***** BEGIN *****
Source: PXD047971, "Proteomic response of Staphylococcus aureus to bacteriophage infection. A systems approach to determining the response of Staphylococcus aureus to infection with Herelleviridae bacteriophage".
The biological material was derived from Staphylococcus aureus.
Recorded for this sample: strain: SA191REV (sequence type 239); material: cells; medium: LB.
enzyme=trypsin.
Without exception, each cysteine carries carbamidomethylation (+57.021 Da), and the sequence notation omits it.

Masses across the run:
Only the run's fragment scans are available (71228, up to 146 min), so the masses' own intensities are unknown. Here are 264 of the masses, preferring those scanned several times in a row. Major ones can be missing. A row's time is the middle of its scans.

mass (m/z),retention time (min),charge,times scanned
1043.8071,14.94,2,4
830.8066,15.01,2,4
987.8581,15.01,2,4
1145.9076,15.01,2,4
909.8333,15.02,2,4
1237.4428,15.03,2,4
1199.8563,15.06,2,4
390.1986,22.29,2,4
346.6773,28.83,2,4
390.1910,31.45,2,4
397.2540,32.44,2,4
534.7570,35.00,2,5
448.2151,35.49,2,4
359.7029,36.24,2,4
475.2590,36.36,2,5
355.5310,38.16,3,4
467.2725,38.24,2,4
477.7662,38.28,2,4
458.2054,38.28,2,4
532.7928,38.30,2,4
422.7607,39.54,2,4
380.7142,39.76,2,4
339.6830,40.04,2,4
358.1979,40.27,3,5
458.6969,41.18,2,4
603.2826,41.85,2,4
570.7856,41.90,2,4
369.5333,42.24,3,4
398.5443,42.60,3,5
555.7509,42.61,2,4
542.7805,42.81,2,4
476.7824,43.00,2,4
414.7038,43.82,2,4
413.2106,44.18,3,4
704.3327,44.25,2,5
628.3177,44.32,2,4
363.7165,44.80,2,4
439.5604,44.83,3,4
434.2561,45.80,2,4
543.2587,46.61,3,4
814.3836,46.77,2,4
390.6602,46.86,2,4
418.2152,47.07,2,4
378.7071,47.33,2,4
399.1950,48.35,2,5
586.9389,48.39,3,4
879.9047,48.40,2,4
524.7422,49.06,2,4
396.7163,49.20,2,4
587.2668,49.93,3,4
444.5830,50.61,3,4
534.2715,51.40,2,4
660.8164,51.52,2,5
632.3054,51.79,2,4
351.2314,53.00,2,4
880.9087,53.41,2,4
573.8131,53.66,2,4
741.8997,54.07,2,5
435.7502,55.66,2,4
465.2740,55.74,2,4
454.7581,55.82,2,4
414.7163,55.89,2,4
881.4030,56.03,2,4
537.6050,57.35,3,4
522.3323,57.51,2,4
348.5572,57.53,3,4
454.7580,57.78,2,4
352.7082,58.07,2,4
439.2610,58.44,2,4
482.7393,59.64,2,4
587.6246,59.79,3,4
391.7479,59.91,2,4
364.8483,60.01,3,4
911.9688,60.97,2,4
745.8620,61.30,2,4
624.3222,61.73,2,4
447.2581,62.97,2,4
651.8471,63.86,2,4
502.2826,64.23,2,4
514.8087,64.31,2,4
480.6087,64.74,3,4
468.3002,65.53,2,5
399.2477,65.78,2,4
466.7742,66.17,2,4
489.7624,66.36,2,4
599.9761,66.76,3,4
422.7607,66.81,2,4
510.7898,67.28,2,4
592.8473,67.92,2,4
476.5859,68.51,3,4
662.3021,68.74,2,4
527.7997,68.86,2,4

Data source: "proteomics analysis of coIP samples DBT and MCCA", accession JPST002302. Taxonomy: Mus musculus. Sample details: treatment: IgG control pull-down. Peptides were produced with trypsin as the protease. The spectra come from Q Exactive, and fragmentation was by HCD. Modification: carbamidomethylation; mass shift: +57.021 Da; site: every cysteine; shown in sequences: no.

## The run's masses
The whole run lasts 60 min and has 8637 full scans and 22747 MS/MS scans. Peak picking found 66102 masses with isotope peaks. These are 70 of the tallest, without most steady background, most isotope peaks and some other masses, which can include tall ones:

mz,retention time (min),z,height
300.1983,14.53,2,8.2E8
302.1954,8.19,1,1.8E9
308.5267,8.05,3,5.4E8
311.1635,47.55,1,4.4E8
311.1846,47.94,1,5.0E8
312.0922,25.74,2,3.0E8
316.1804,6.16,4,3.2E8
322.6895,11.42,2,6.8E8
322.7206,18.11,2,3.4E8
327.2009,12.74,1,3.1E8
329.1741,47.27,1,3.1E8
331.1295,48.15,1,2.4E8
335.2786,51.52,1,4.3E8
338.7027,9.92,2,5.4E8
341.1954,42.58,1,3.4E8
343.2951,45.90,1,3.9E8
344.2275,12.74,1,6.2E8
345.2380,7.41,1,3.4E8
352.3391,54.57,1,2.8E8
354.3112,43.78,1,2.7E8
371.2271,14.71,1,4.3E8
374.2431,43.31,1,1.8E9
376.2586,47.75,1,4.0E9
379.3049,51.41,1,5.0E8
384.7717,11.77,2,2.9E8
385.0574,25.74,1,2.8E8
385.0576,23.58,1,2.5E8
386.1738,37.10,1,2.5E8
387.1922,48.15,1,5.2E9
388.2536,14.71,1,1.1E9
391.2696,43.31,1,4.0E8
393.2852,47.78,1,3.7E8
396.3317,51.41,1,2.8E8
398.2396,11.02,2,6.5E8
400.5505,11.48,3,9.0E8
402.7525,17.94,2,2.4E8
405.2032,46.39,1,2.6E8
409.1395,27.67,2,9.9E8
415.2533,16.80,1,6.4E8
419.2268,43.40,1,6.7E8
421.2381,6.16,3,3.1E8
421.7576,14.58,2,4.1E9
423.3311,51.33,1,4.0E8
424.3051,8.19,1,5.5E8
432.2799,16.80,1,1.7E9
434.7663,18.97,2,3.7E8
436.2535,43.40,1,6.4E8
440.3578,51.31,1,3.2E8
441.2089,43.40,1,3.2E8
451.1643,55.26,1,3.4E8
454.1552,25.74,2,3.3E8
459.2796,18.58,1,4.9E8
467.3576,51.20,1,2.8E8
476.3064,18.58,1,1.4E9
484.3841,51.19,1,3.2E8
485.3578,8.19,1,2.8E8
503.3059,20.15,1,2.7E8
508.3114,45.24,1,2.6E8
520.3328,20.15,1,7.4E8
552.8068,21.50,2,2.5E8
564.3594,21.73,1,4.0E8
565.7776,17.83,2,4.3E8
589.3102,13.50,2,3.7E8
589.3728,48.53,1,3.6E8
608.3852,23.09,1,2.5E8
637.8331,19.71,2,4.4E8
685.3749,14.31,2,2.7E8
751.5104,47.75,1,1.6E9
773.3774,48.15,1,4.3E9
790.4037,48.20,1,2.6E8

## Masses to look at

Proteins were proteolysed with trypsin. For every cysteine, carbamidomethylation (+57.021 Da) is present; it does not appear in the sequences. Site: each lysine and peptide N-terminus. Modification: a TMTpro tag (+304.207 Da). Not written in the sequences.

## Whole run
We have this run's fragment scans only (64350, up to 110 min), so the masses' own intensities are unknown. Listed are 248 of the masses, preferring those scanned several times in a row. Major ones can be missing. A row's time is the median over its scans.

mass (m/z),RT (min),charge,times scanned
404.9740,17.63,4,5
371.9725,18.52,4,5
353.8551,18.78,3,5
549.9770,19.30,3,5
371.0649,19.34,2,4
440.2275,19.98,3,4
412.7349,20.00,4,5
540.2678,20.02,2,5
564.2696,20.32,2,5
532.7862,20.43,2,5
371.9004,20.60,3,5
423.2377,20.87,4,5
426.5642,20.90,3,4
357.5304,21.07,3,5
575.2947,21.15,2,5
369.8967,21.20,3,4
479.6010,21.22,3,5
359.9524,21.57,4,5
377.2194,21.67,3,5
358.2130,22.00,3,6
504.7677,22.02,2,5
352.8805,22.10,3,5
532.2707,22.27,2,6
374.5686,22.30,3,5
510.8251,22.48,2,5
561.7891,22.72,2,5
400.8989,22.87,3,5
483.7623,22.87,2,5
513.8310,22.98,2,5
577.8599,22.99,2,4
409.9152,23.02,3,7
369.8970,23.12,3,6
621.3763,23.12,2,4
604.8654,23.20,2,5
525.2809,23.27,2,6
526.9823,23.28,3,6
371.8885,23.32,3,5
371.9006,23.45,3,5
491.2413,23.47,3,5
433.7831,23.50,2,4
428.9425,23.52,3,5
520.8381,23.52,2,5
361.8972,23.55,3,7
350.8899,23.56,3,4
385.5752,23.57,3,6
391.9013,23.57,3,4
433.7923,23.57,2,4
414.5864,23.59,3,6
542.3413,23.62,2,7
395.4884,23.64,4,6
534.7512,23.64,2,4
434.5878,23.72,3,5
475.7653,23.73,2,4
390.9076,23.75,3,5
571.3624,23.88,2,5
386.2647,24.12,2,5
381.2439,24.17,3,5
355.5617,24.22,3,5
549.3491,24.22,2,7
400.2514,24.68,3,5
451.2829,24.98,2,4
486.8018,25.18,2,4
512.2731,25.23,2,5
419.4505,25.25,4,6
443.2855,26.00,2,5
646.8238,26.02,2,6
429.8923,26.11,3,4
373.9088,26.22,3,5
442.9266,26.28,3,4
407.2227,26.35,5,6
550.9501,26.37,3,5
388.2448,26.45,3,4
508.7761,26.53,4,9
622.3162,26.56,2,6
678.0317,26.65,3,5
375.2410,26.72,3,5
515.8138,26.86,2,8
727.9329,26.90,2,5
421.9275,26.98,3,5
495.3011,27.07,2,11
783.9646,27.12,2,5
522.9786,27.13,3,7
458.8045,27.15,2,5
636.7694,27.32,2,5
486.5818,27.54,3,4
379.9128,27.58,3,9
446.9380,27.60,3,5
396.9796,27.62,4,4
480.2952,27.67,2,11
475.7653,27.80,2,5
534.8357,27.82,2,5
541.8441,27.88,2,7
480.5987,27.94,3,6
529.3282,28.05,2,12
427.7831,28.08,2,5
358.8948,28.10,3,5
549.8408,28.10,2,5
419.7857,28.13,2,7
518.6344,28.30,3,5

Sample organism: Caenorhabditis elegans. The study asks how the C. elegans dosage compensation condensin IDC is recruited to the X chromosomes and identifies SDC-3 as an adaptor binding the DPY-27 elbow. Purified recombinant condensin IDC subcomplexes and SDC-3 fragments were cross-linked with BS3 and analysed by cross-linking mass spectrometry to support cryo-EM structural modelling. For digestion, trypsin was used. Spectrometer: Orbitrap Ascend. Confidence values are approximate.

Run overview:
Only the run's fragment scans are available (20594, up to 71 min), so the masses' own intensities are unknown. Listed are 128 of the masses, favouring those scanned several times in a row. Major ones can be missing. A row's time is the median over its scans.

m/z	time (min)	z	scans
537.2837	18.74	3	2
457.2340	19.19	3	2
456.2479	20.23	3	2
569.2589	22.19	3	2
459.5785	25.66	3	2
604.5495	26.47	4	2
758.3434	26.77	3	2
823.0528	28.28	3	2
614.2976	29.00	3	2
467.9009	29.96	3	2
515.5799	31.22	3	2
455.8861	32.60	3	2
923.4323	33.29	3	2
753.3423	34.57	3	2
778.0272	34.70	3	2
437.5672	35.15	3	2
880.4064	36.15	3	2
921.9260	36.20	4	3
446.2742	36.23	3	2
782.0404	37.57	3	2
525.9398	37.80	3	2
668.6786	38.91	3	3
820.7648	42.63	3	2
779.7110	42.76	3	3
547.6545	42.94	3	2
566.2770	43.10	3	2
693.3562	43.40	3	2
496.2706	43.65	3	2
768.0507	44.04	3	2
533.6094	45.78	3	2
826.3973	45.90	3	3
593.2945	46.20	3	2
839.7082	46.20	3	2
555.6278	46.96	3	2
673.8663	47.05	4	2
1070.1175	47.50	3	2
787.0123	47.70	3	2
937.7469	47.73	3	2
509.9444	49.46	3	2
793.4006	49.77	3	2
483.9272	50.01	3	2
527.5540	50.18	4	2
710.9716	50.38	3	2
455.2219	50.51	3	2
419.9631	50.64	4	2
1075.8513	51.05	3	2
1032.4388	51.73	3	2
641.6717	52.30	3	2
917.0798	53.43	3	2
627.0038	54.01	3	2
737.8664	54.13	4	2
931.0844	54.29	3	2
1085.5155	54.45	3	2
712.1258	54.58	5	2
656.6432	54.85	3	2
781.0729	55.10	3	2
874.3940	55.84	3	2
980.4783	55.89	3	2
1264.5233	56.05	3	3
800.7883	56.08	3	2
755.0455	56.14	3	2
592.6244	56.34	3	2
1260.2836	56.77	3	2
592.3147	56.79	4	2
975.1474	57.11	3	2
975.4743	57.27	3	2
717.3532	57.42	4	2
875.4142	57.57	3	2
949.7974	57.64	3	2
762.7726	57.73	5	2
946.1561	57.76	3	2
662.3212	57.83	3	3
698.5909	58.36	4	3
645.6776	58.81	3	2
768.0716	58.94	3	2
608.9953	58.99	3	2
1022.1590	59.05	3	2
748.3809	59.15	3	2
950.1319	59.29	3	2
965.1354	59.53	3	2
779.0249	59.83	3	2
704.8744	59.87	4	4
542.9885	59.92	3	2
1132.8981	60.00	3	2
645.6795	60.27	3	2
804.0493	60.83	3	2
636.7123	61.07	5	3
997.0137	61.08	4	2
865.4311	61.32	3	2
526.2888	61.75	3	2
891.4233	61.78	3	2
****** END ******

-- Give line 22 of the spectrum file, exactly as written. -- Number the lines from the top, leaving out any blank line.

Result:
359.7029,36.24,2,4